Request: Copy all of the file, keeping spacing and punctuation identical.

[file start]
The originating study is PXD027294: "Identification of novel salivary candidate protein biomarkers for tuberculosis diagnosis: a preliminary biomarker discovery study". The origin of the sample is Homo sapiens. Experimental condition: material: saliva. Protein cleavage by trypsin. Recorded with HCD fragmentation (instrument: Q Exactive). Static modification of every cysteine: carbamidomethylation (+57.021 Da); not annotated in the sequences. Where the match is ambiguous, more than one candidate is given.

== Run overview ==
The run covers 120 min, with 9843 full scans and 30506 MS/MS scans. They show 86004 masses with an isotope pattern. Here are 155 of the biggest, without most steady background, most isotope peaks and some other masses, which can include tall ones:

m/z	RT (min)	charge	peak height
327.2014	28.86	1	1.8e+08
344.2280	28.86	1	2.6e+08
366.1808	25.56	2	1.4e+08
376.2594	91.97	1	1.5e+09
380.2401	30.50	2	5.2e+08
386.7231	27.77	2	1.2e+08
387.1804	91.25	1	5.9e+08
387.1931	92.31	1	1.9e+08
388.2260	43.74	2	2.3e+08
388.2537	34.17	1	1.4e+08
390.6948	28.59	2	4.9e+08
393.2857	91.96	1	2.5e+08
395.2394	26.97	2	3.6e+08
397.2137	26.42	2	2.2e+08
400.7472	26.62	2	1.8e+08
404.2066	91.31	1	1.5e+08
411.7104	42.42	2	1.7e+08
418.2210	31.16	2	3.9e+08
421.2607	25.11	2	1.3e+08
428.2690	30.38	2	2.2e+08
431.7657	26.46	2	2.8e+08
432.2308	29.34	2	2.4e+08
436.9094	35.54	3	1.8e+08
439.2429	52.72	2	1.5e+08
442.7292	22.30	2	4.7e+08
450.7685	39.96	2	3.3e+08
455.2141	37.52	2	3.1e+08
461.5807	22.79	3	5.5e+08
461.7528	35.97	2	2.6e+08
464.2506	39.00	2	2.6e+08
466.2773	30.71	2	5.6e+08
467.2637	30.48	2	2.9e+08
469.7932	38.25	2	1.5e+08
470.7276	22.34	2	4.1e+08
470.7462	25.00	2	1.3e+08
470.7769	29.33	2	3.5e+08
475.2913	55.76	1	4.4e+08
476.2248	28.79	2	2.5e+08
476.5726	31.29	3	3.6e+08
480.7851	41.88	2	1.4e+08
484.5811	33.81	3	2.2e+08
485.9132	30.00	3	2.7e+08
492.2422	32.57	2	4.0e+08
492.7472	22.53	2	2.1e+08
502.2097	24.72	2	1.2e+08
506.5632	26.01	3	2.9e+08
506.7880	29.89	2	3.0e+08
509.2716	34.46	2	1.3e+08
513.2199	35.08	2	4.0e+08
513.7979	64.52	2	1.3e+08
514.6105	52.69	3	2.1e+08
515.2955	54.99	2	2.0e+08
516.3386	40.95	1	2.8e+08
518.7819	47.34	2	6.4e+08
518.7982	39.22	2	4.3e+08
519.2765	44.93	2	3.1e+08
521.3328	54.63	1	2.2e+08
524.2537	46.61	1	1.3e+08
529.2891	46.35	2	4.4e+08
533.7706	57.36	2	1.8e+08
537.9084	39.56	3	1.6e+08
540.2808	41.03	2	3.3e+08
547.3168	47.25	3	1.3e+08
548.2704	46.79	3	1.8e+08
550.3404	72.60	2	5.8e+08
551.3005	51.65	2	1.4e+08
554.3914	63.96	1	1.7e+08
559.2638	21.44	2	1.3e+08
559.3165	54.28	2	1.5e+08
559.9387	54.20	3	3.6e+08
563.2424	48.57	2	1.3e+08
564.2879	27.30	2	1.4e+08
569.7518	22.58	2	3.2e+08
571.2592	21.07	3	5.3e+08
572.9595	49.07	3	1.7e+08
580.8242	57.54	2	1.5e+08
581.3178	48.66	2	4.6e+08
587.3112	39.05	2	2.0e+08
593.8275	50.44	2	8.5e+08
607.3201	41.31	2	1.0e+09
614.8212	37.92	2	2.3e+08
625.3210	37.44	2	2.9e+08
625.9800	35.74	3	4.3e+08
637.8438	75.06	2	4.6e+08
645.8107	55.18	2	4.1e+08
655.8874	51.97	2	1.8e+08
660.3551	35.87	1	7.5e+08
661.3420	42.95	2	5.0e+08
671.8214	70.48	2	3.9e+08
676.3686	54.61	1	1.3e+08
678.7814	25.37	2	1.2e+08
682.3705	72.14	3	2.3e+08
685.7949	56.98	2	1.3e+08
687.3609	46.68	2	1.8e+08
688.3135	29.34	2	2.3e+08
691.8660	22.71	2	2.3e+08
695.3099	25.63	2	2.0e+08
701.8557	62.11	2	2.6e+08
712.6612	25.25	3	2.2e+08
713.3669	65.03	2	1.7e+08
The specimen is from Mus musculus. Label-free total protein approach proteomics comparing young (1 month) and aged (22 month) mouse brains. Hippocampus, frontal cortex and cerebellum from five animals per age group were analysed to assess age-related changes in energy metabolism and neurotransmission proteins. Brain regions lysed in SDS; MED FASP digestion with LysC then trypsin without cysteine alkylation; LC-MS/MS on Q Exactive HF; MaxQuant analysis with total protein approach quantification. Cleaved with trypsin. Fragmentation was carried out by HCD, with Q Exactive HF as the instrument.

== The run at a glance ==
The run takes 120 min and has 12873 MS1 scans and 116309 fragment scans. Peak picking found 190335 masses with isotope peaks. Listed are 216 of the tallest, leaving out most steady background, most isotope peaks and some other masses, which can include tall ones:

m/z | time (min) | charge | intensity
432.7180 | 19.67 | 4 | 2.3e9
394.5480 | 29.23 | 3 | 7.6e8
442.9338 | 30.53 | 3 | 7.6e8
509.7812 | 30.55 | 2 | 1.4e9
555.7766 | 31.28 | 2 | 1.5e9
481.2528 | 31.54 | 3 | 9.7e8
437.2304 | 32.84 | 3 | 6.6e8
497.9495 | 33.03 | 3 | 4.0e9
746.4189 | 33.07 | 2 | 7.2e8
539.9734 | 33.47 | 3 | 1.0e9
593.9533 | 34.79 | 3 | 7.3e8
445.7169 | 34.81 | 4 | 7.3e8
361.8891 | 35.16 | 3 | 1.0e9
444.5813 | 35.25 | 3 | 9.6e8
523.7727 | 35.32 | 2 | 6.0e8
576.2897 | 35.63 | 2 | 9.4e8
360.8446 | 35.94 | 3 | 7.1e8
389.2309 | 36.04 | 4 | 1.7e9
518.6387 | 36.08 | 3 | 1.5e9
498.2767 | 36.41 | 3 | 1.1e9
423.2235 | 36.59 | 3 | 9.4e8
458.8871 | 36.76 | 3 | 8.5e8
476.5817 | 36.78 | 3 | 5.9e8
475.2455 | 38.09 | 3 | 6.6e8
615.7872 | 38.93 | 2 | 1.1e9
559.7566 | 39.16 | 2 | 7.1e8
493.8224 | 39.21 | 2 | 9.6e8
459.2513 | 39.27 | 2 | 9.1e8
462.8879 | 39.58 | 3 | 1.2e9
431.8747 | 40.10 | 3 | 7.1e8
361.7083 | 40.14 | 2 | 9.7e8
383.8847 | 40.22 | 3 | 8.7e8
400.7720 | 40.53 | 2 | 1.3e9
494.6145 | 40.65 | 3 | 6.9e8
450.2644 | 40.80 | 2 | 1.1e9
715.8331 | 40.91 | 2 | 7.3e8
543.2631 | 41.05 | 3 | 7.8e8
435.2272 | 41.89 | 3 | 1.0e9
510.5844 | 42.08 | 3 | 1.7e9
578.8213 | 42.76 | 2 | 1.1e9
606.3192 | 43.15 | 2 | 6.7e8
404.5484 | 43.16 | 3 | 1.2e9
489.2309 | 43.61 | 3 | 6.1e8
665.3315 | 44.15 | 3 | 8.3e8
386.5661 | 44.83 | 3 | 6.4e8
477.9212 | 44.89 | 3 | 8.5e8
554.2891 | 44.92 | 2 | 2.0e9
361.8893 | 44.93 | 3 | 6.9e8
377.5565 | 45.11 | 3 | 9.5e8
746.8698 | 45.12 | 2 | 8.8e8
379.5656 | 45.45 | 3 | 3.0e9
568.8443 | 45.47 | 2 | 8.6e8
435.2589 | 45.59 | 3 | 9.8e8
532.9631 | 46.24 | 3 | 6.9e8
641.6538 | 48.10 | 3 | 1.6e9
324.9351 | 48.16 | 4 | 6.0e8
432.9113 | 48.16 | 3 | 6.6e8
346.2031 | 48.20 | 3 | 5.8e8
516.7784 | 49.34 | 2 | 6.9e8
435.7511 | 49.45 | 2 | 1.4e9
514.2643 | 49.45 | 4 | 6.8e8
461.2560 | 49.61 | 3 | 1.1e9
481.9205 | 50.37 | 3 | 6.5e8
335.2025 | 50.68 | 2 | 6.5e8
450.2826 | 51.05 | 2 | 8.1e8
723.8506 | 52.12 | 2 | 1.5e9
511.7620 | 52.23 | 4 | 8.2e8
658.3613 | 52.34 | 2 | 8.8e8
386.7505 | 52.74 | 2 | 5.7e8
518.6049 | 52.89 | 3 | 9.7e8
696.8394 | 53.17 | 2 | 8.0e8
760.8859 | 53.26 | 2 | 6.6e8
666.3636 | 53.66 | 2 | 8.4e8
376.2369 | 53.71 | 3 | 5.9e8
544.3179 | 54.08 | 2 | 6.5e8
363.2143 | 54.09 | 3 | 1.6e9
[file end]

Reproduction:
The originating study is PXD027294: "Identification of novel salivary candidate protein biomarkers for tuberculosis diagnosis: a preliminary biomarker discovery study". The origin of the sample is Homo sapiens. Experimental condition: material: saliva. Protein cleavage by trypsin. Recorded with HCD fragmentation (instrument: Q Exactive). Static modification of every cysteine: carbamidomethylation (+57.021 Da); not annotated in the sequences. Where the match is ambiguous, more than one candidate is given.

== Run overview ==
The run covers 120 min, with 9843 full scans and 30506 MS/MS scans. They show 86004 masses with an isotope pattern. Here are 155 of the biggest, without most steady background, most isotope peaks and some other masses, which can include tall ones:

m/z	RT (min)	charge	peak height
327.2014	28.86	1	1.8e+08
344.2280	28.86	1	2.6e+08
366.1808	25.56	2	1.4e+08
376.2594	91.97	1	1.5e+09
380.2401	30.50	2	5.2e+08
386.7231	27.77	2	1.2e+08
387.1804	91.25	1	5.9e+08
387.1931	92.31	1	1.9e+08
388.2260	43.74	2	2.3e+08
388.2537	34.17	1	1.4e+08
390.6948	28.59	2	4.9e+08
393.2857	91.96	1	2.5e+08
395.2394	26.97	2	3.6e+08
397.2137	26.42	2	2.2e+08
400.7472	26.62	2	1.8e+08
404.2066	91.31	1	1.5e+08
411.7104	42.42	2	1.7e+08
418.2210	31.16	2	3.9e+08
421.2607	25.11	2	1.3e+08
428.2690	30.38	2	2.2e+08
431.7657	26.46	2	2.8e+08
432.2308	29.34	2	2.4e+08
436.9094	35.54	3	1.8e+08
439.2429	52.72	2	1.5e+08
442.7292	22.30	2	4.7e+08
450.7685	39.96	2	3.3e+08
455.2141	37.52	2	3.1e+08
461.5807	22.79	3	5.5e+08
461.7528	35.97	2	2.6e+08
464.2506	39.00	2	2.6e+08
466.2773	30.71	2	5.6e+08
467.2637	30.48	2	2.9e+08
469.7932	38.25	2	1.5e+08
470.7276	22.34	2	4.1e+08
470.7462	25.00	2	1.3e+08
470.7769	29.33	2	3.5e+08
475.2913	55.76	1	4.4e+08
476.2248	28.79	2	2.5e+08
476.5726	31.29	3	3.6e+08
480.7851	41.88	2	1.4e+08
484.5811	33.81	3	2.2e+08
485.9132	30.00	3	2.7e+08
492.2422	32.57	2	4.0e+08
492.7472	22.53	2	2.1e+08
502.2097	24.72	2	1.2e+08
506.5632	26.01	3	2.9e+08
506.7880	29.89	2	3.0e+08
509.2716	34.46	2	1.3e+08
513.2199	35.08	2	4.0e+08
513.7979	64.52	2	1.3e+08
514.6105	52.69	3	2.1e+08
515.2955	54.99	2	2.0e+08
516.3386	40.95	1	2.8e+08
518.7819	47.34	2	6.4e+08
518.7982	39.22	2	4.3e+08
519.2765	44.93	2	3.1e+08
521.3328	54.63	1	2.2e+08
524.2537	46.61	1	1.3e+08
529.2891	46.35	2	4.4e+08
533.7706	57.36	2	1.8e+08
537.9084	39.56	3	1.6e+08
540.2808	41.03	2	3.3e+08
547.3168	47.25	3	1.3e+08
548.2704	46.79	3	1.8e+08
550.3404	72.60	2	5.8e+08
551.3005	51.65	2	1.4e+08
554.3914	63.96	1	1.7e+08
559.2638	21.44	2	1.3e+08
559.3165	54.28	2	1.5e+08
559.9387	54.20	3	3.6e+08
563.2424	48.57	2	1.3e+08
564.2879	27.30	2	1.4e+08
569.7518	22.58	2	3.2e+08
571.2592	21.07	3	5.3e+08
572.9595	49.07	3	1.7e+08
580.8242	57.54	2	1.5e+08
581.3178	48.66	2	4.6e+08
587.3112	39.05	2	2.0e+08
593.8275	50.44	2	8.5e+08
607.3201	41.31	2	1.0e+09
614.8212	37.92	2	2.3e+08
625.3210	37.44	2	2.9e+08
625.9800	35.74	3	4.3e+08
637.8438	75.06	2	4.6e+08
645.8107	55.18	2	4.1e+08
655.8874	51.97	2	1.8e+08
660.3551	35.87	1	7.5e+08
661.3420	42.95	2	5.0e+08
671.8214	70.48	2	3.9e+08
676.3686	54.61	1	1.3e+08
678.7814	25.37	2	1.2e+08
682.3705	72.14	3	2.3e+08
685.7949	56.98	2	1.3e+08
687.3609	46.68	2	1.8e+08
688.3135	29.34	2	2.3e+08
691.8660	22.71	2	2.3e+08
695.3099	25.63	2	2.0e+08
701.8557	62.11	2	2.6e+08
712.6612	25.25	3	2.2e+08
713.3669	65.03	2	1.7e+08
The specimen is from Mus musculus. Label-free total protein approach proteomics comparing young (1 month) and aged (22 month) mouse brains. Hippocampus, frontal cortex and cerebellum from five animals per age group were analysed to assess age-related changes in energy metabolism and neurotransmission proteins. Brain regions lysed in SDS; MED FASP digestion with LysC then trypsin without cysteine alkylation; LC-MS/MS on Q Exactive HF; MaxQuant analysis with total protein approach quantification. Cleaved with trypsin. Fragmentation was carried out by HCD, with Q Exactive HF as the instrument.

== The run at a glance ==
The run takes 120 min and has 12873 MS1 scans and 116309 fragment scans. Peak picking found 190335 masses with isotope peaks. Listed are 216 of the tallest, leaving out most steady background, most isotope peaks and some other masses, which can include tall ones:

m/z | time (min) | charge | intensity
432.7180 | 19.67 | 4 | 2.3e9
394.5480 | 29.23 | 3 | 7.6e8
442.9338 | 30.53 | 3 | 7.6e8
509.7812 | 30.55 | 2 | 1.4e9
555.7766 | 31.28 | 2 | 1.5e9
481.2528 | 31.54 | 3 | 9.7e8
437.2304 | 32.84 | 3 | 6.6e8
497.9495 | 33.03 | 3 | 4.0e9
746.4189 | 33.07 | 2 | 7.2e8
539.9734 | 33.47 | 3 | 1.0e9
593.9533 | 34.79 | 3 | 7.3e8
445.7169 | 34.81 | 4 | 7.3e8
361.8891 | 35.16 | 3 | 1.0e9
444.5813 | 35.25 | 3 | 9.6e8
523.7727 | 35.32 | 2 | 6.0e8
576.2897 | 35.63 | 2 | 9.4e8
360.8446 | 35.94 | 3 | 7.1e8
389.2309 | 36.04 | 4 | 1.7e9
518.6387 | 36.08 | 3 | 1.5e9
498.2767 | 36.41 | 3 | 1.1e9
423.2235 | 36.59 | 3 | 9.4e8
458.8871 | 36.76 | 3 | 8.5e8
476.5817 | 36.78 | 3 | 5.9e8
475.2455 | 38.09 | 3 | 6.6e8
615.7872 | 38.93 | 2 | 1.1e9
559.7566 | 39.16 | 2 | 7.1e8
493.8224 | 39.21 | 2 | 9.6e8
459.2513 | 39.27 | 2 | 9.1e8
462.8879 | 39.58 | 3 | 1.2e9
431.8747 | 40.10 | 3 | 7.1e8
361.7083 | 40.14 | 2 | 9.7e8
383.8847 | 40.22 | 3 | 8.7e8
400.7720 | 40.53 | 2 | 1.3e9
494.6145 | 40.65 | 3 | 6.9e8
450.2644 | 40.80 | 2 | 1.1e9
715.8331 | 40.91 | 2 | 7.3e8
543.2631 | 41.05 | 3 | 7.8e8
435.2272 | 41.89 | 3 | 1.0e9
510.5844 | 42.08 | 3 | 1.7e9
578.8213 | 42.76 | 2 | 1.1e9
606.3192 | 43.15 | 2 | 6.7e8
404.5484 | 43.16 | 3 | 1.2e9
489.2309 | 43.61 | 3 | 6.1e8
665.3315 | 44.15 | 3 | 8.3e8
386.5661 | 44.83 | 3 | 6.4e8
477.9212 | 44.89 | 3 | 8.5e8
554.2891 | 44.92 | 2 | 2.0e9
361.8893 | 44.93 | 3 | 6.9e8
377.5565 | 45.11 | 3 | 9.5e8
746.8698 | 45.12 | 2 | 8.8e8
379.5656 | 45.45 | 3 | 3.0e9
568.8443 | 45.47 | 2 | 8.6e8
435.2589 | 45.59 | 3 | 9.8e8
532.9631 | 46.24 | 3 | 6.9e8
641.6538 | 48.10 | 3 | 1.6e9
324.9351 | 48.16 | 4 | 6.0e8
432.9113 | 48.16 | 3 | 6.6e8
346.2031 | 48.20 | 3 | 5.8e8
516.7784 | 49.34 | 2 | 6.9e8
435.7511 | 49.45 | 2 | 1.4e9
514.2643 | 49.45 | 4 | 6.8e8
461.2560 | 49.61 | 3 | 1.1e9
481.9205 | 50.37 | 3 | 6.5e8
335.2025 | 50.68 | 2 | 6.5e8
450.2826 | 51.05 | 2 | 8.1e8
723.8506 | 52.12 | 2 | 1.5e9
511.7620 | 52.23 | 4 | 8.2e8
658.3613 | 52.34 | 2 | 8.8e8
386.7505 | 52.74 | 2 | 5.7e8
518.6049 | 52.89 | 3 | 9.7e8
696.8394 | 53.17 | 2 | 8.0e8
760.8859 | 53.26 | 2 | 6.6e8
666.3636 | 53.66 | 2 | 8.4e8
376.2369 | 53.71 | 3 | 5.9e8
544.3179 | 54.08 | 2 | 6.5e8
363.2143 | 54.09 | 3 | 1.6e9